Building Confidence in their Competence

October 31, 2019 / Perspectives in Education

A rising eleventh-grade student walked forward, made direct eye contact with me, and introduced herself. She maintained her gaze, had a pleasant expression, and spoke clearly and articulately. 

As she walked away, her teacher beamed. Her introduction was what he hoped to see, especially from one of the students to whom he teaches not only history but also the skills that many adults find difficult, such as meeting others and speaking in public — and doing so with confidence.

Chris Tucker

Chris Tucker, a veteran teacher at Jackson Academy with 35 years of service, believes teaching more than the subject matter is part of his role. He calls it “developing confidence in their competence.”

Confidence is an asset that schools should develop, nurture, and strengthen in students, Tucker said. Confidence is interrelated with honesty, competence, and courage. Tucker wants his students to feel confident—not because they have a certain bravado—but because they are secure in their competence. 

Honesty

A key building block of confidence is honesty.

“Honesty is the first step to confidence,” Tucker said.  “Honesty must be an expectation within the school in and out of the classroom.”

Across all grades, teachers at JA reinforce the importance and value of honesty, and so do students. In 2017, JA launched a student-led Honor Code and Pledge. Students apply to be selected to serve on the Honor Council, a body that hears Honor Code violations and makes recommendations to the administration for resolutions when students have disregarded the code.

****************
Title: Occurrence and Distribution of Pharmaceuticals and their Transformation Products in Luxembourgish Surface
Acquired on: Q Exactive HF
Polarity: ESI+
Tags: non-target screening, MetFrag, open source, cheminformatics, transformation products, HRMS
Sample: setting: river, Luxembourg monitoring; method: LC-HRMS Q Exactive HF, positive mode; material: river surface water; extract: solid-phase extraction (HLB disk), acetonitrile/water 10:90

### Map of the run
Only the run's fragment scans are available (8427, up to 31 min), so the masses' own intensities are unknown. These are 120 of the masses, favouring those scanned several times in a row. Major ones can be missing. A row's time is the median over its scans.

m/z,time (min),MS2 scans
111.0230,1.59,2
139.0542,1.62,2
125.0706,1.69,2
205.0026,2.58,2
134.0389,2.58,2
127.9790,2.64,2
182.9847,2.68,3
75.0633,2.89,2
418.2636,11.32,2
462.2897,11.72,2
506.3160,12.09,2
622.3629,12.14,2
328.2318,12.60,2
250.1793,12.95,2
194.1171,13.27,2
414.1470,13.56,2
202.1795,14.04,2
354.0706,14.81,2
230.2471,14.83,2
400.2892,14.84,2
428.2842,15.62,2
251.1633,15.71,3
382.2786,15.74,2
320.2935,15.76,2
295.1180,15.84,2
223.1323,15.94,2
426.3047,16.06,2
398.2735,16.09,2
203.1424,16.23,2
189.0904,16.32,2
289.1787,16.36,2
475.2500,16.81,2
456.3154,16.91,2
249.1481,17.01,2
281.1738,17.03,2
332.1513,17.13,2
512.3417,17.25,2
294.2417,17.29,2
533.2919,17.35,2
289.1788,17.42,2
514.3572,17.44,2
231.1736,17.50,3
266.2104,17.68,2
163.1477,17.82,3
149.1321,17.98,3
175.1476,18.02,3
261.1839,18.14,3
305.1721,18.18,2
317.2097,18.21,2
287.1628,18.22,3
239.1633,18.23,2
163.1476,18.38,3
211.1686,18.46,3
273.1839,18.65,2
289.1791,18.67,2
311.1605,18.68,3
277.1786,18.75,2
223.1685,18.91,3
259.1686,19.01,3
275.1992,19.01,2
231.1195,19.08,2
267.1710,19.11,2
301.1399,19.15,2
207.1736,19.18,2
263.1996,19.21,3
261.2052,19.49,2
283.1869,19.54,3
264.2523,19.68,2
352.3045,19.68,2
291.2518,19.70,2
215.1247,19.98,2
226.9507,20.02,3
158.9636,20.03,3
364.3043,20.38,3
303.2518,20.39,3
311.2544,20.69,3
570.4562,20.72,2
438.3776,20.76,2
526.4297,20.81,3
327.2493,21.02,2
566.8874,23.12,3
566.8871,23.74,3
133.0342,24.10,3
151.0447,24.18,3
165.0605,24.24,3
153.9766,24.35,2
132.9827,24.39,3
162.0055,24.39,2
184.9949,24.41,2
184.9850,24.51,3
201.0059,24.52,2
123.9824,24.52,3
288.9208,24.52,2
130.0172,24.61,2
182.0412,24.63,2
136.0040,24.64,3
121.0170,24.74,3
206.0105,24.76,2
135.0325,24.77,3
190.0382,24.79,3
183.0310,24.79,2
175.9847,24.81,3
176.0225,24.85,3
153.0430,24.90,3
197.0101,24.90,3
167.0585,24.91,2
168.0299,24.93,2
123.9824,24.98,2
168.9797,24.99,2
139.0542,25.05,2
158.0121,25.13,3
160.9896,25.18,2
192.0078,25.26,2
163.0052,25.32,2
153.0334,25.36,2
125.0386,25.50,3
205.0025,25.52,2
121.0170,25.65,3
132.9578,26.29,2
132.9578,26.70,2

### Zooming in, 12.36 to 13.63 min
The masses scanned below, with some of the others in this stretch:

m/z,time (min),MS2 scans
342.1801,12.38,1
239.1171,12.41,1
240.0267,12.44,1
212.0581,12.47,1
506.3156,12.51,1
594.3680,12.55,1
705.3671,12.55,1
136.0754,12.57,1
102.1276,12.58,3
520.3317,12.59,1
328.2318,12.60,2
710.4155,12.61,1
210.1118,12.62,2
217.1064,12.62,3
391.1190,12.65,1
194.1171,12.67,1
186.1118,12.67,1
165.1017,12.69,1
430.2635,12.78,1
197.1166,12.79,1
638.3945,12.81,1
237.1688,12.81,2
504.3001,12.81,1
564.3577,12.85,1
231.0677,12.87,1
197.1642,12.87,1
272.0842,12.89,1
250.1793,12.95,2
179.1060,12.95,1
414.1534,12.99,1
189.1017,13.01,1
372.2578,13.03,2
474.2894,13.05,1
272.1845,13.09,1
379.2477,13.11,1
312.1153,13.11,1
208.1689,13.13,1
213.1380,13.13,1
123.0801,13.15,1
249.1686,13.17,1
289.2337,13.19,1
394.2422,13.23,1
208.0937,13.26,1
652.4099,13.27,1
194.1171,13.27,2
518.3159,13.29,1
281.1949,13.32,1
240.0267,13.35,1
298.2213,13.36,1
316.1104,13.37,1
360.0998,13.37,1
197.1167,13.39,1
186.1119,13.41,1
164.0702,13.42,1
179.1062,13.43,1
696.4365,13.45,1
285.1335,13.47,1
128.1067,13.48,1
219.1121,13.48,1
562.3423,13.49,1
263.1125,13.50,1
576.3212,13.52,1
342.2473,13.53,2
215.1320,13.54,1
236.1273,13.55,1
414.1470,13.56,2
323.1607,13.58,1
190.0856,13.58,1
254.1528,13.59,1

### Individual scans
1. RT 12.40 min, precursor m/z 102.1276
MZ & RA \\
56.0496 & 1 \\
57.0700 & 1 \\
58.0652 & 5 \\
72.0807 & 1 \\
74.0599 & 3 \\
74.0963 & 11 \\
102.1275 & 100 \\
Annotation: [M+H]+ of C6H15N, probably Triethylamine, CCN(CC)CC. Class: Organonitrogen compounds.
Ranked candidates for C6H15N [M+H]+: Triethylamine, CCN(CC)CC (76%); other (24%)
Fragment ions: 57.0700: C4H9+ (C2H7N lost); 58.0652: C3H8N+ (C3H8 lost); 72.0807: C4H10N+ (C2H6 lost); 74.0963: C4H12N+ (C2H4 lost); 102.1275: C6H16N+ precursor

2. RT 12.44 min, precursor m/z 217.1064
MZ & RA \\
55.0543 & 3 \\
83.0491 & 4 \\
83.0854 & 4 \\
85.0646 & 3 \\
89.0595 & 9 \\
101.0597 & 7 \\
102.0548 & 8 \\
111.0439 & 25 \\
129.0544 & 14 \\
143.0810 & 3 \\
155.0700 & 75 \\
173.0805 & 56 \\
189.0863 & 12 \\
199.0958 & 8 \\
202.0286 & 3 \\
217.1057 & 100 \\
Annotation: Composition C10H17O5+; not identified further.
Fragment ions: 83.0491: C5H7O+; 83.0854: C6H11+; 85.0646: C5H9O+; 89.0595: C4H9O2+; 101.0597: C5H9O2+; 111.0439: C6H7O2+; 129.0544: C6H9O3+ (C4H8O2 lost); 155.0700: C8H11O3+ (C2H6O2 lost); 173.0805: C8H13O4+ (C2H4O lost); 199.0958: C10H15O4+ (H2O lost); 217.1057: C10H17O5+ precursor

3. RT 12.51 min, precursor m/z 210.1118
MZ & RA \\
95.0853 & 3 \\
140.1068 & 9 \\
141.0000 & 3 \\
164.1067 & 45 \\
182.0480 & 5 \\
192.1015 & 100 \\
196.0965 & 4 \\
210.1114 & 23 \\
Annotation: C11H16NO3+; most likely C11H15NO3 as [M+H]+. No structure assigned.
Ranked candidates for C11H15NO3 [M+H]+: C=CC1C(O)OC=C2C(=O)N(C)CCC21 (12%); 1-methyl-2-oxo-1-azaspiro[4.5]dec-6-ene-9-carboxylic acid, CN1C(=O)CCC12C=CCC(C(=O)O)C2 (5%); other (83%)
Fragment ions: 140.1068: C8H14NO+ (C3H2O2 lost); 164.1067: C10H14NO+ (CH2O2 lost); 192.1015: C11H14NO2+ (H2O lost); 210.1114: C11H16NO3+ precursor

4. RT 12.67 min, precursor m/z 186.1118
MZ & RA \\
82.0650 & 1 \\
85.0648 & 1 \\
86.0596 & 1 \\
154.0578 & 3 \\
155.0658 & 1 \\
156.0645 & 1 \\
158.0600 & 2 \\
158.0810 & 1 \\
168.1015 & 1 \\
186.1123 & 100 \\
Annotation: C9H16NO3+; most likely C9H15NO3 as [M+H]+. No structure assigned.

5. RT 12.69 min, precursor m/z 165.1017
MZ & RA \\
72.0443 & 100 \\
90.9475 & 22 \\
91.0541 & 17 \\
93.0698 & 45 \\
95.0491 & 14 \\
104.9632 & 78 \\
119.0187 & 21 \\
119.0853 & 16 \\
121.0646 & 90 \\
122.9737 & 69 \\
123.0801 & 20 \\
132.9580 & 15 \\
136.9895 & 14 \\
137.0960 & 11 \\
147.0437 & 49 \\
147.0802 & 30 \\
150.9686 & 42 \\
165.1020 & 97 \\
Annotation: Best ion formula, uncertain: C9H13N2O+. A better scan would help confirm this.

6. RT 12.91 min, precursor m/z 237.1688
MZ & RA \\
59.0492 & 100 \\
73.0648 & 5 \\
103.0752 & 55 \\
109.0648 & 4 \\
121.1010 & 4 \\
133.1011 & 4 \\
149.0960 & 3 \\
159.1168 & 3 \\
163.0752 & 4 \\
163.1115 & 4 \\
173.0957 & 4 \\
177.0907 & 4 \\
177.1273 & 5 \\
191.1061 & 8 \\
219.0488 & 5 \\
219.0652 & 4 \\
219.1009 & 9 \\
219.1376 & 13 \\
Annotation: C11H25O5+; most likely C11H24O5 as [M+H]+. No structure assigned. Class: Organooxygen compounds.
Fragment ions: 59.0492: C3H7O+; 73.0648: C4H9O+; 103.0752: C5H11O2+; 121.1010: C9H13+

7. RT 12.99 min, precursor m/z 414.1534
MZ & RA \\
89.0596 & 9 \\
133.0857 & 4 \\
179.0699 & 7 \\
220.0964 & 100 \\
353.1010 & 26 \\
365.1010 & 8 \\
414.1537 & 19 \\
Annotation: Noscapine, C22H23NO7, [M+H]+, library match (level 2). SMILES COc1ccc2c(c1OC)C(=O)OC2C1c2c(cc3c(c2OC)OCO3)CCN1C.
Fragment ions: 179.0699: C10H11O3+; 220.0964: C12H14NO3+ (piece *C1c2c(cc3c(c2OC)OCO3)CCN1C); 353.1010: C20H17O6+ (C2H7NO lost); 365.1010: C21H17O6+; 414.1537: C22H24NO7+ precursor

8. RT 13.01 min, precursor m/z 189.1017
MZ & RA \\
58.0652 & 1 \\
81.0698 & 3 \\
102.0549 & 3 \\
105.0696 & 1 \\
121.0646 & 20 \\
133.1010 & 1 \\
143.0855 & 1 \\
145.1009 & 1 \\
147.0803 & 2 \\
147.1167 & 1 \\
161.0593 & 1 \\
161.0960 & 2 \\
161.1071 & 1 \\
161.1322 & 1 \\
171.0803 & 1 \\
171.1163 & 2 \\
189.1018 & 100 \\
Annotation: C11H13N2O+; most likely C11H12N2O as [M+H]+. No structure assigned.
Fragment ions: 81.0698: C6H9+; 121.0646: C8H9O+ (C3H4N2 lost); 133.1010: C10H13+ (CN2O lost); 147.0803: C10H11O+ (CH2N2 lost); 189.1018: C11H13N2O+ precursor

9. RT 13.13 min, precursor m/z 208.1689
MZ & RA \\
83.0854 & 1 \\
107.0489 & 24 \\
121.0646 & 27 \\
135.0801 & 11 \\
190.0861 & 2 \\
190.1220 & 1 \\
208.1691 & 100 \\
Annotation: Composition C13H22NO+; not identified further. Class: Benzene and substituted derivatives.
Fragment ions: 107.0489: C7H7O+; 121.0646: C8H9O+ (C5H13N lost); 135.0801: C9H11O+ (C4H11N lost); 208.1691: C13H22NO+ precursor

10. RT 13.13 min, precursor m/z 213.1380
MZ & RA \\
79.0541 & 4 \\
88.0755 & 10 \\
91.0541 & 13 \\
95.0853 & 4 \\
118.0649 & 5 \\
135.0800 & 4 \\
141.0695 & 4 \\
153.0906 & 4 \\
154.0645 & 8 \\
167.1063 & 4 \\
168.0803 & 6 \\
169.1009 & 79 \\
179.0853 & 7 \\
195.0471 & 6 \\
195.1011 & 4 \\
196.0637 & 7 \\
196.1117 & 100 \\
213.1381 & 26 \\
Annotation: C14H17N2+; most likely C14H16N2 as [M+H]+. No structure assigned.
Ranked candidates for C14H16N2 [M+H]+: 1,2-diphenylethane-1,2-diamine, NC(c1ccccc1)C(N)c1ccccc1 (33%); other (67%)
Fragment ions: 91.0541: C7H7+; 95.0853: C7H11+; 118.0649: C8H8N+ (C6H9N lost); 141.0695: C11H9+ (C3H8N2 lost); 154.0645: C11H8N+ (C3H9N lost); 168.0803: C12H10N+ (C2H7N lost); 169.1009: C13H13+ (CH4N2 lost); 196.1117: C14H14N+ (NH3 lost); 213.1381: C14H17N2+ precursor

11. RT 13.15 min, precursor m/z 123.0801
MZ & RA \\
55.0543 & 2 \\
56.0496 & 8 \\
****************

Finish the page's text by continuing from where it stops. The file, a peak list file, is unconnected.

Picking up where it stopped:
Confidence

Confidence grows as a student tackles academic challenges that at first may seem daunting, Tucker said: “Confidence is based on competence.”

Faculty members model competence and an appropriate amount of confidence, and students pay attention to that. “The way teachers relate to students sets expectations,” Tucker said, “and that’s important, too.” Teachers mentor students throughout their years at JA in ways that cultivate students’ competence. 

JA students can feel confident in their academic preparation and know they have attended a quality school. “JA’s name carries some weight across the Southeast,” Tucker said.

Courage

The last building block of confidence is courage, and it is as important as honesty and competence.

“Courage—you must have it to show confidence,” Tucker said. “But quiet confidence is more impressive than loud confidence.”

Tucker knows firsthand how competence, courage, and confidence work together. He arrived at JA as a 21-year-old college graduate with no teaching experience, other than student teaching. Thirty-five years later he has the long view of the value of the school’s work in developing confidence—from his own perspective, from that of generations of graduates, as well as from watching his two children, both JA graduates, exude an appropriate amount of confidence during their college years and in their careers.

“This school has given me confidence,” he said, noting that confidence is more durable than bravado, which he considers “a ship that is going to sink.”

Watching one of his students introduce herself to an adult, Tucker smiles. He is witnessing honesty, competence, and courage—and knows that he, and other faculty members at JA, helped instill it.

About the author: Patti P. Wade leads the Office of Marketing & Communication at Jackson Academy. Her work since 1992 has been in staff and faculty roles in higher education and college-preparatory education. This article is part of a series that highlights character traits Jackson Academy helps foster.